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Bozzano, Professor Ernesto - Psychic phenomena at the moment of death – 28

Identifier

027281

Type of Spiritual Experience

Dying
Inter composer communication
Hallucination

Number of hallucinations: 1

Background

A description of the experience

Ernesto Bozzano - Psychic phenomena at the moment of death [110 cases suggesting survival after death]

Third category Cases in which other people, collectively with the dying person, perceive the same ghost of the deceased.

33-rd case. - This case was reported to the "Society for P.R." by Professor W. C. Crosby, one of its members:

Mrs. Caroline Rogers, 72, widow of two husbands, the first of whom, Mr. Tisdale, died thirty-five years before, lived the last twenty-five years of her life in Roslindale (United States). After the death of her last son, which took place several years before, she lived constantly alone. In the first days of March of this year, she was paralyzed, and after an illness of about six weeks she expired in the afternoon of Tuesday, April 15th.

Mrs. Mary Wilson, a 45-year-old nurse, assisted Mrs. Rogers during all her illness, and remained almost without interruption at her bedside until her death. She had never seen Mrs. Rogers before that time, and she did not know anything about her previous life. The patient frequently talked to her, as well as to others, about her second husband, Mr. Rogers, and her sons, expressing the hope of seeing them again one day.

In the afternoon of April 14, Mrs. Rogers fell into a state of unconsciousness, in which she remained until death, which took place twenty-four hours later. Wilson was exhausted by prolonged watches. As she expected to attend the patient's death at any moment, she was naturally nervous and anxious, especially since Mrs. Rogers had often told her that she had seen around her the ghosts of her dear departed ones. At the same time she felt a strange feeling, as if she were waiting for a visit from beyond the grave.

Between 2 and 3 o'clock in the morning, while her daughter was present and she lay awake on a couch - she approached Mrs. Rogers and accidentally turned her gaze to the other room's door.

She saw on the threshold the real figure of a man of average size, of a prosperous look, with broad shoulders that he carried a little overturned backwards. His head was uncovered: the hair and beard were of a deep red color. He wore a dark, unbuttoned overcoat. The expression on his face was serious, neither too harsh nor too kind. He seemed to be staring sometimes at Mrs. Wilson, sometimes at Mrs. Rogers, staying in absolute immobility.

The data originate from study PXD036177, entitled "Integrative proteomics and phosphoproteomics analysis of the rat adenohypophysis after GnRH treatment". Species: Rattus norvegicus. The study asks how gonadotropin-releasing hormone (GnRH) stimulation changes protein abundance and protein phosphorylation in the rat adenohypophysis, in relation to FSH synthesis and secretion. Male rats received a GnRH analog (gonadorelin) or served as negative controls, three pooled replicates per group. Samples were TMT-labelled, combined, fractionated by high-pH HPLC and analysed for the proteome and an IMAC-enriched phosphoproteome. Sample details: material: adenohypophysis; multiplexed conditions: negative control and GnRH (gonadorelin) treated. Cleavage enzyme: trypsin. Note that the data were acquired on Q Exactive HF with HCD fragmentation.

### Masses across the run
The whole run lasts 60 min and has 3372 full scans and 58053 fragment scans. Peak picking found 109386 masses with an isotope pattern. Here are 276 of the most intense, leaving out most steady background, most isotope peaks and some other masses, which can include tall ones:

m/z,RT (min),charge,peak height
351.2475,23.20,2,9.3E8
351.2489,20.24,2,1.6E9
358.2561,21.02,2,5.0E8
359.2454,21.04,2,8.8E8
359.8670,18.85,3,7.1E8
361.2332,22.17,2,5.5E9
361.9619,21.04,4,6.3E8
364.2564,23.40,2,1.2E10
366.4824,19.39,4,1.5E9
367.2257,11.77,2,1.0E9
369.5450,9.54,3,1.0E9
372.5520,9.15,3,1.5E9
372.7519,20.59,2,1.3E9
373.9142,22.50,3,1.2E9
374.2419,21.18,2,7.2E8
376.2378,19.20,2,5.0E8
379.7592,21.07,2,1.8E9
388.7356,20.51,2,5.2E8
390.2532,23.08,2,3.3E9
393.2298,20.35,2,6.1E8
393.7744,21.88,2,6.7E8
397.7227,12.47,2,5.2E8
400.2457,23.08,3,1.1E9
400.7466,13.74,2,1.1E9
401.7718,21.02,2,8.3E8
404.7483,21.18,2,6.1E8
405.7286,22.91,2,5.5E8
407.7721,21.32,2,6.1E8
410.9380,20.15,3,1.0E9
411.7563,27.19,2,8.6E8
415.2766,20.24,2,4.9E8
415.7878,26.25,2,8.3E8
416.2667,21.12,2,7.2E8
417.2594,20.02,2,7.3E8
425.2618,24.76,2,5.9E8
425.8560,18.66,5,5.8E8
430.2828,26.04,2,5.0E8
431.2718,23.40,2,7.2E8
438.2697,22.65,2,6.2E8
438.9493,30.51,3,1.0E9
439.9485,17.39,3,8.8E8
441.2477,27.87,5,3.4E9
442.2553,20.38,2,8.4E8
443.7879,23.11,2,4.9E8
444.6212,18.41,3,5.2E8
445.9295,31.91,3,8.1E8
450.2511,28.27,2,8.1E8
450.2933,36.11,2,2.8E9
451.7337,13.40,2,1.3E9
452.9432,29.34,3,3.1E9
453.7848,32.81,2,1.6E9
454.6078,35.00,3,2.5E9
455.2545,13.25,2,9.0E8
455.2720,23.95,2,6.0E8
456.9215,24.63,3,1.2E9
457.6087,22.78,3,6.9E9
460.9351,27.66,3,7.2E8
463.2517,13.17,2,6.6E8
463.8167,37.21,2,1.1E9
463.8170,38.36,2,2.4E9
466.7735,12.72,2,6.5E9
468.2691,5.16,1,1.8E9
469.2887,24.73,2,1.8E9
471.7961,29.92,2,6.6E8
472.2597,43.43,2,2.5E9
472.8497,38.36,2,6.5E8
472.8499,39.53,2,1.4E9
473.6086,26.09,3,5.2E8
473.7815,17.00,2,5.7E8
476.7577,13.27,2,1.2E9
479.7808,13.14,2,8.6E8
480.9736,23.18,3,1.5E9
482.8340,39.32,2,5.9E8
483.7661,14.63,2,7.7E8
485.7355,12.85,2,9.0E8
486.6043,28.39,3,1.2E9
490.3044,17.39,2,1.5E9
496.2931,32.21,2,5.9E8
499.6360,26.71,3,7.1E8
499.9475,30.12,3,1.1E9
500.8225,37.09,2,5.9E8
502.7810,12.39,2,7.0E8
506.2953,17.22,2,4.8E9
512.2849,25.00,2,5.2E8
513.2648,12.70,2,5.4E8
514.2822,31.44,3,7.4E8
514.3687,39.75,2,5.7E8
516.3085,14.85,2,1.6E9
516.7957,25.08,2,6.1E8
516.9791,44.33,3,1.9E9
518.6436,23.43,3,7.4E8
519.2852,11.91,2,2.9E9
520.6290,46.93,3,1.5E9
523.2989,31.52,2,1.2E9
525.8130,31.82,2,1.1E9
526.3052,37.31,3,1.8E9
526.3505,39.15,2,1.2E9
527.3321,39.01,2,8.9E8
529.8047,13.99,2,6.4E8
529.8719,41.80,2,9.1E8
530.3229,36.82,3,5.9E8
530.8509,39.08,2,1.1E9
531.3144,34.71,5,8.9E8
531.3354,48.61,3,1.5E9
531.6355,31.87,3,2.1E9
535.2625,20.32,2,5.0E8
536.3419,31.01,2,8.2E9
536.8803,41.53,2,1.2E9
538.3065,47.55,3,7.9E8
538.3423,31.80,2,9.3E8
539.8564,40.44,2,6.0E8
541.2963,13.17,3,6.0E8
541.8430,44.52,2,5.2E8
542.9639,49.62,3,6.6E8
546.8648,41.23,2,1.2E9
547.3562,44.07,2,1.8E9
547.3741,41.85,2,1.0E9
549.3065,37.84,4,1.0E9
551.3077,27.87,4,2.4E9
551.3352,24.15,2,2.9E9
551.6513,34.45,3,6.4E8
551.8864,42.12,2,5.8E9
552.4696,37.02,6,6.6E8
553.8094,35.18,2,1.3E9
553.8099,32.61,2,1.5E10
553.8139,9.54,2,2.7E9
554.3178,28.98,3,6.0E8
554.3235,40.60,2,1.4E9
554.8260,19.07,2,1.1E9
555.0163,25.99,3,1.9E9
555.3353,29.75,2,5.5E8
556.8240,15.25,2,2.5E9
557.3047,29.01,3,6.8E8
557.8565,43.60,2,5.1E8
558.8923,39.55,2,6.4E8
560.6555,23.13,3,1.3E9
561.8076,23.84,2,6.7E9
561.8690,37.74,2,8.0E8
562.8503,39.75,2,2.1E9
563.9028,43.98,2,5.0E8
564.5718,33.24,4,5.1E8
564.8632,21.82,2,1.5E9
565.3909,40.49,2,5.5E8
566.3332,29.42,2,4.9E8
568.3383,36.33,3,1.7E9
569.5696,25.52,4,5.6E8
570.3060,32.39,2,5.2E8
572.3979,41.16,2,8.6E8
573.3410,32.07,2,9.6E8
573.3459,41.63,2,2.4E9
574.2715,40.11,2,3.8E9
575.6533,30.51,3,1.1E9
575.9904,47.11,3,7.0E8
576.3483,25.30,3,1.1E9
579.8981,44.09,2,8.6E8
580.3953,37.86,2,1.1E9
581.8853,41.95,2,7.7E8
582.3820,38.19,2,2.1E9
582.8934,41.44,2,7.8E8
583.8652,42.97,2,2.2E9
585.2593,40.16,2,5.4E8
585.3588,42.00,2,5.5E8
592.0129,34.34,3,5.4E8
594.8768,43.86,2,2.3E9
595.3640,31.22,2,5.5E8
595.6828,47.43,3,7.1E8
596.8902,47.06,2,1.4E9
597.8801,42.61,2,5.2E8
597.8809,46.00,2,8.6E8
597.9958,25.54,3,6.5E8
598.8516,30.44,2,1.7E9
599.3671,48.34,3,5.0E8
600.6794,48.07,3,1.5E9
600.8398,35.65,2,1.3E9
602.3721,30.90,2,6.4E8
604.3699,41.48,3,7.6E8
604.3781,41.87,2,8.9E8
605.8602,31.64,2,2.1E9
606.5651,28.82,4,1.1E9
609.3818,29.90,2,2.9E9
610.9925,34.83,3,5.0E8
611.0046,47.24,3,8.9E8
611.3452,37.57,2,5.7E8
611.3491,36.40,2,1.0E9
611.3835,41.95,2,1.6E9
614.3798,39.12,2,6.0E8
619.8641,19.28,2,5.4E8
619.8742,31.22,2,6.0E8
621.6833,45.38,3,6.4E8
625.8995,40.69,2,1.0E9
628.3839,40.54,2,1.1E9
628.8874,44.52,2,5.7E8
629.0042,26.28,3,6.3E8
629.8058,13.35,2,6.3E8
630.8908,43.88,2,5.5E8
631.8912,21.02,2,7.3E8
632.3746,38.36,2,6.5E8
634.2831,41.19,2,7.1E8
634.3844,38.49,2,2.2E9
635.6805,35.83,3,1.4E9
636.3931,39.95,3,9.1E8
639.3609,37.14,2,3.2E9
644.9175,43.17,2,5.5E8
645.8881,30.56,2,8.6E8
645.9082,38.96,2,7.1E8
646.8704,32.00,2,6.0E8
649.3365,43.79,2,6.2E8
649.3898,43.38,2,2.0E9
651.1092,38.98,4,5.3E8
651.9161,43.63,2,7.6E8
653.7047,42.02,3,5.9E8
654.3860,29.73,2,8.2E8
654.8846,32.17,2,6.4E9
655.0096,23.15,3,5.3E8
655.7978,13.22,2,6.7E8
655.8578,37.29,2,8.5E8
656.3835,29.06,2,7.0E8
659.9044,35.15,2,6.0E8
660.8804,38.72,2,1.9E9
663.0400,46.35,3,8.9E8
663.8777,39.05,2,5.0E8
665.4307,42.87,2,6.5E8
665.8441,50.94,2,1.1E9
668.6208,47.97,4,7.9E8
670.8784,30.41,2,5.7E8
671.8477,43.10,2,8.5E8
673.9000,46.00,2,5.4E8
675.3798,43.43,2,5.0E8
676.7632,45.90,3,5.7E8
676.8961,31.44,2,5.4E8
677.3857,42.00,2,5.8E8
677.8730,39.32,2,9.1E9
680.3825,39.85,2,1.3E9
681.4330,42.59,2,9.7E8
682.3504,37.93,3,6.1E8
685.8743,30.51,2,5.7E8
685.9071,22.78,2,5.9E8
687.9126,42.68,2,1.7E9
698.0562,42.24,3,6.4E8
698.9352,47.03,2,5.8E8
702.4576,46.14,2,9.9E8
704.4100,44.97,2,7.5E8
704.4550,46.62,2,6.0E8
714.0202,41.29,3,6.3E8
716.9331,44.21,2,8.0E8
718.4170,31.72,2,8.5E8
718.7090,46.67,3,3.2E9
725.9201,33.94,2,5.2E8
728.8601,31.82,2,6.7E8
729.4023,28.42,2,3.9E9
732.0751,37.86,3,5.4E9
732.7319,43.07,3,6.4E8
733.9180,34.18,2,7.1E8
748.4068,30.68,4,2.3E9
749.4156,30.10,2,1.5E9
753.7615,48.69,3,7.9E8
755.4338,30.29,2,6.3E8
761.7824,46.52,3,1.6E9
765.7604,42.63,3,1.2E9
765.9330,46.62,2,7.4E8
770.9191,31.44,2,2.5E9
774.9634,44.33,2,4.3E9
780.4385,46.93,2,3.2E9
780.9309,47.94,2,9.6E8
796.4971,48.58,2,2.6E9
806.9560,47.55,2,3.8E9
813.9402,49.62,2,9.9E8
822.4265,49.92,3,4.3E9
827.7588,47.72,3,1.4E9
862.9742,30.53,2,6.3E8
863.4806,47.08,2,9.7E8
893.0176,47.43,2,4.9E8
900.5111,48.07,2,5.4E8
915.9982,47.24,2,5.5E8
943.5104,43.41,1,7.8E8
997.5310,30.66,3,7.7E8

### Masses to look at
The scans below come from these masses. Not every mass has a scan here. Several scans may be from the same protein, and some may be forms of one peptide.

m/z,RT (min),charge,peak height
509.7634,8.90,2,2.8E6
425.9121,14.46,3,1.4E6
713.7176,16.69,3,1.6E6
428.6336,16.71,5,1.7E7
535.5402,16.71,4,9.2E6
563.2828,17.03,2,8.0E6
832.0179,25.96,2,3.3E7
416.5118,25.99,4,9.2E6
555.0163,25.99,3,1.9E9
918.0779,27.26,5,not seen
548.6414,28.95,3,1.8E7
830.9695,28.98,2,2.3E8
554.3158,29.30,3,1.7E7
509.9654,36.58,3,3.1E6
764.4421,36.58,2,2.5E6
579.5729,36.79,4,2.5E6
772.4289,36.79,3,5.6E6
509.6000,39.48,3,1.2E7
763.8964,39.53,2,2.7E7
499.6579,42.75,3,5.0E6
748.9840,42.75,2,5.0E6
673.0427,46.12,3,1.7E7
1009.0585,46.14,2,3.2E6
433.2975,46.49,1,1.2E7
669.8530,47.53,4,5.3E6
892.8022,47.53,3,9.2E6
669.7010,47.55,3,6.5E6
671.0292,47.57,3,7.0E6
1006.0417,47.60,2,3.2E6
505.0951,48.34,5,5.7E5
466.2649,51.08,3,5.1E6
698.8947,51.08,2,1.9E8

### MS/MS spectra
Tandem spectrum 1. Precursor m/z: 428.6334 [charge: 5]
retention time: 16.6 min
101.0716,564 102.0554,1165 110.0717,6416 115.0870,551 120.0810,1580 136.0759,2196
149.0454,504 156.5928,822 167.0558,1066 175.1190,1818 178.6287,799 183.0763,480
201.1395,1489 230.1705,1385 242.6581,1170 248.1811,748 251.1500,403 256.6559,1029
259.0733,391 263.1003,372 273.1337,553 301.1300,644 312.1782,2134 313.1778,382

Mrs. Wilson naturally thought of being in the presence of a living person, however she could not understand how the man had been able to enter the house. Then, seeing that he continued to remain motionless like a statue, she began to suspect that this was something abnormal. Worried, she turned her head to another side, calling her daughter aloud to wake her up.

A few moments later, she looked again in that direction, but everything had disappeared. The appearance of the ghost as well as its disappearance, all had happened without noise.

Meanwhile, Mrs. Rogers had been absolutely quiet, probably in the same state of unconsciousness she'd been in for hours. The room, to which the door was leading, was not lit. Mrs. Wilson was not able to see if the apparition was transparent. She went a few moments later to this room and to the other room of the apartment. As soon as the day came, she went down to the lower floor, and found all the doors locked; everything was in its place.

On the same morning, Mrs. Hildreth, the niece of the patient, who lived not far from there, and who had lived for many years in great familiarity with her aunt, went to visit her. Mrs. Wilson took the opportunity to tell her what had happened, asking her if the apparition she had seen was not a ghost of the deceased Mr. Rogers. Mrs. Hildreth answered negatively (others who knew Mr. Rogers made the same statement). Their conversation was interrupted at this moment; but a few hours later, Mrs. Hildreth reported to Mrs. Wilson that her description of the apparition corresponded perfectly with how Mr. Tisdale looked, Mrs. Rogers's first husband.

Now, we must observe that Mrs. Rogers had settled in Roslindale after her second marriage; that Mrs. Hildreth was the only person in the country who knew Mr. Tisdale; Mrs. Rogers did not have any portraits of him or any other object capable of making his features known.

Signed: Mary Wilson

The above is a complete account of what happened to Mrs. Wilson, as she told me by herself, on the morning of April 15-th.

Signed: MRS. R. E. Hildreth. Proceedings of the S.P.R., vol. VIII, pp. 229-231.

In the case just described, it should be noted that, although the patient has repeatedly stated that she saw around her the ghosts of her dead, it is not likely that she participated to the hallucinatory perception of Mrs. Wilson, because of the comatose state in which she had been for long hours, and where she remained till death. All this leads us to suppose that the hallucination was not collective and simultaneous, and that the vision of Mrs. Wilson was completely independent.

There is no point in going further in these suppositions, the degree of unconsciousness in which the patient was at that moment not being proved. We cannot, indeed, completely dismiss the doubt that it retained a remnant of consciousness sufficient to determine a phenomenon of subjective hallucination, transmissible telepathically to a third person.

 

The source of the experience

Bozzano, Professor Ernesto

Concepts, symbols and science items

Symbols

Science Items

Activities and commonsteps

Commonsteps

References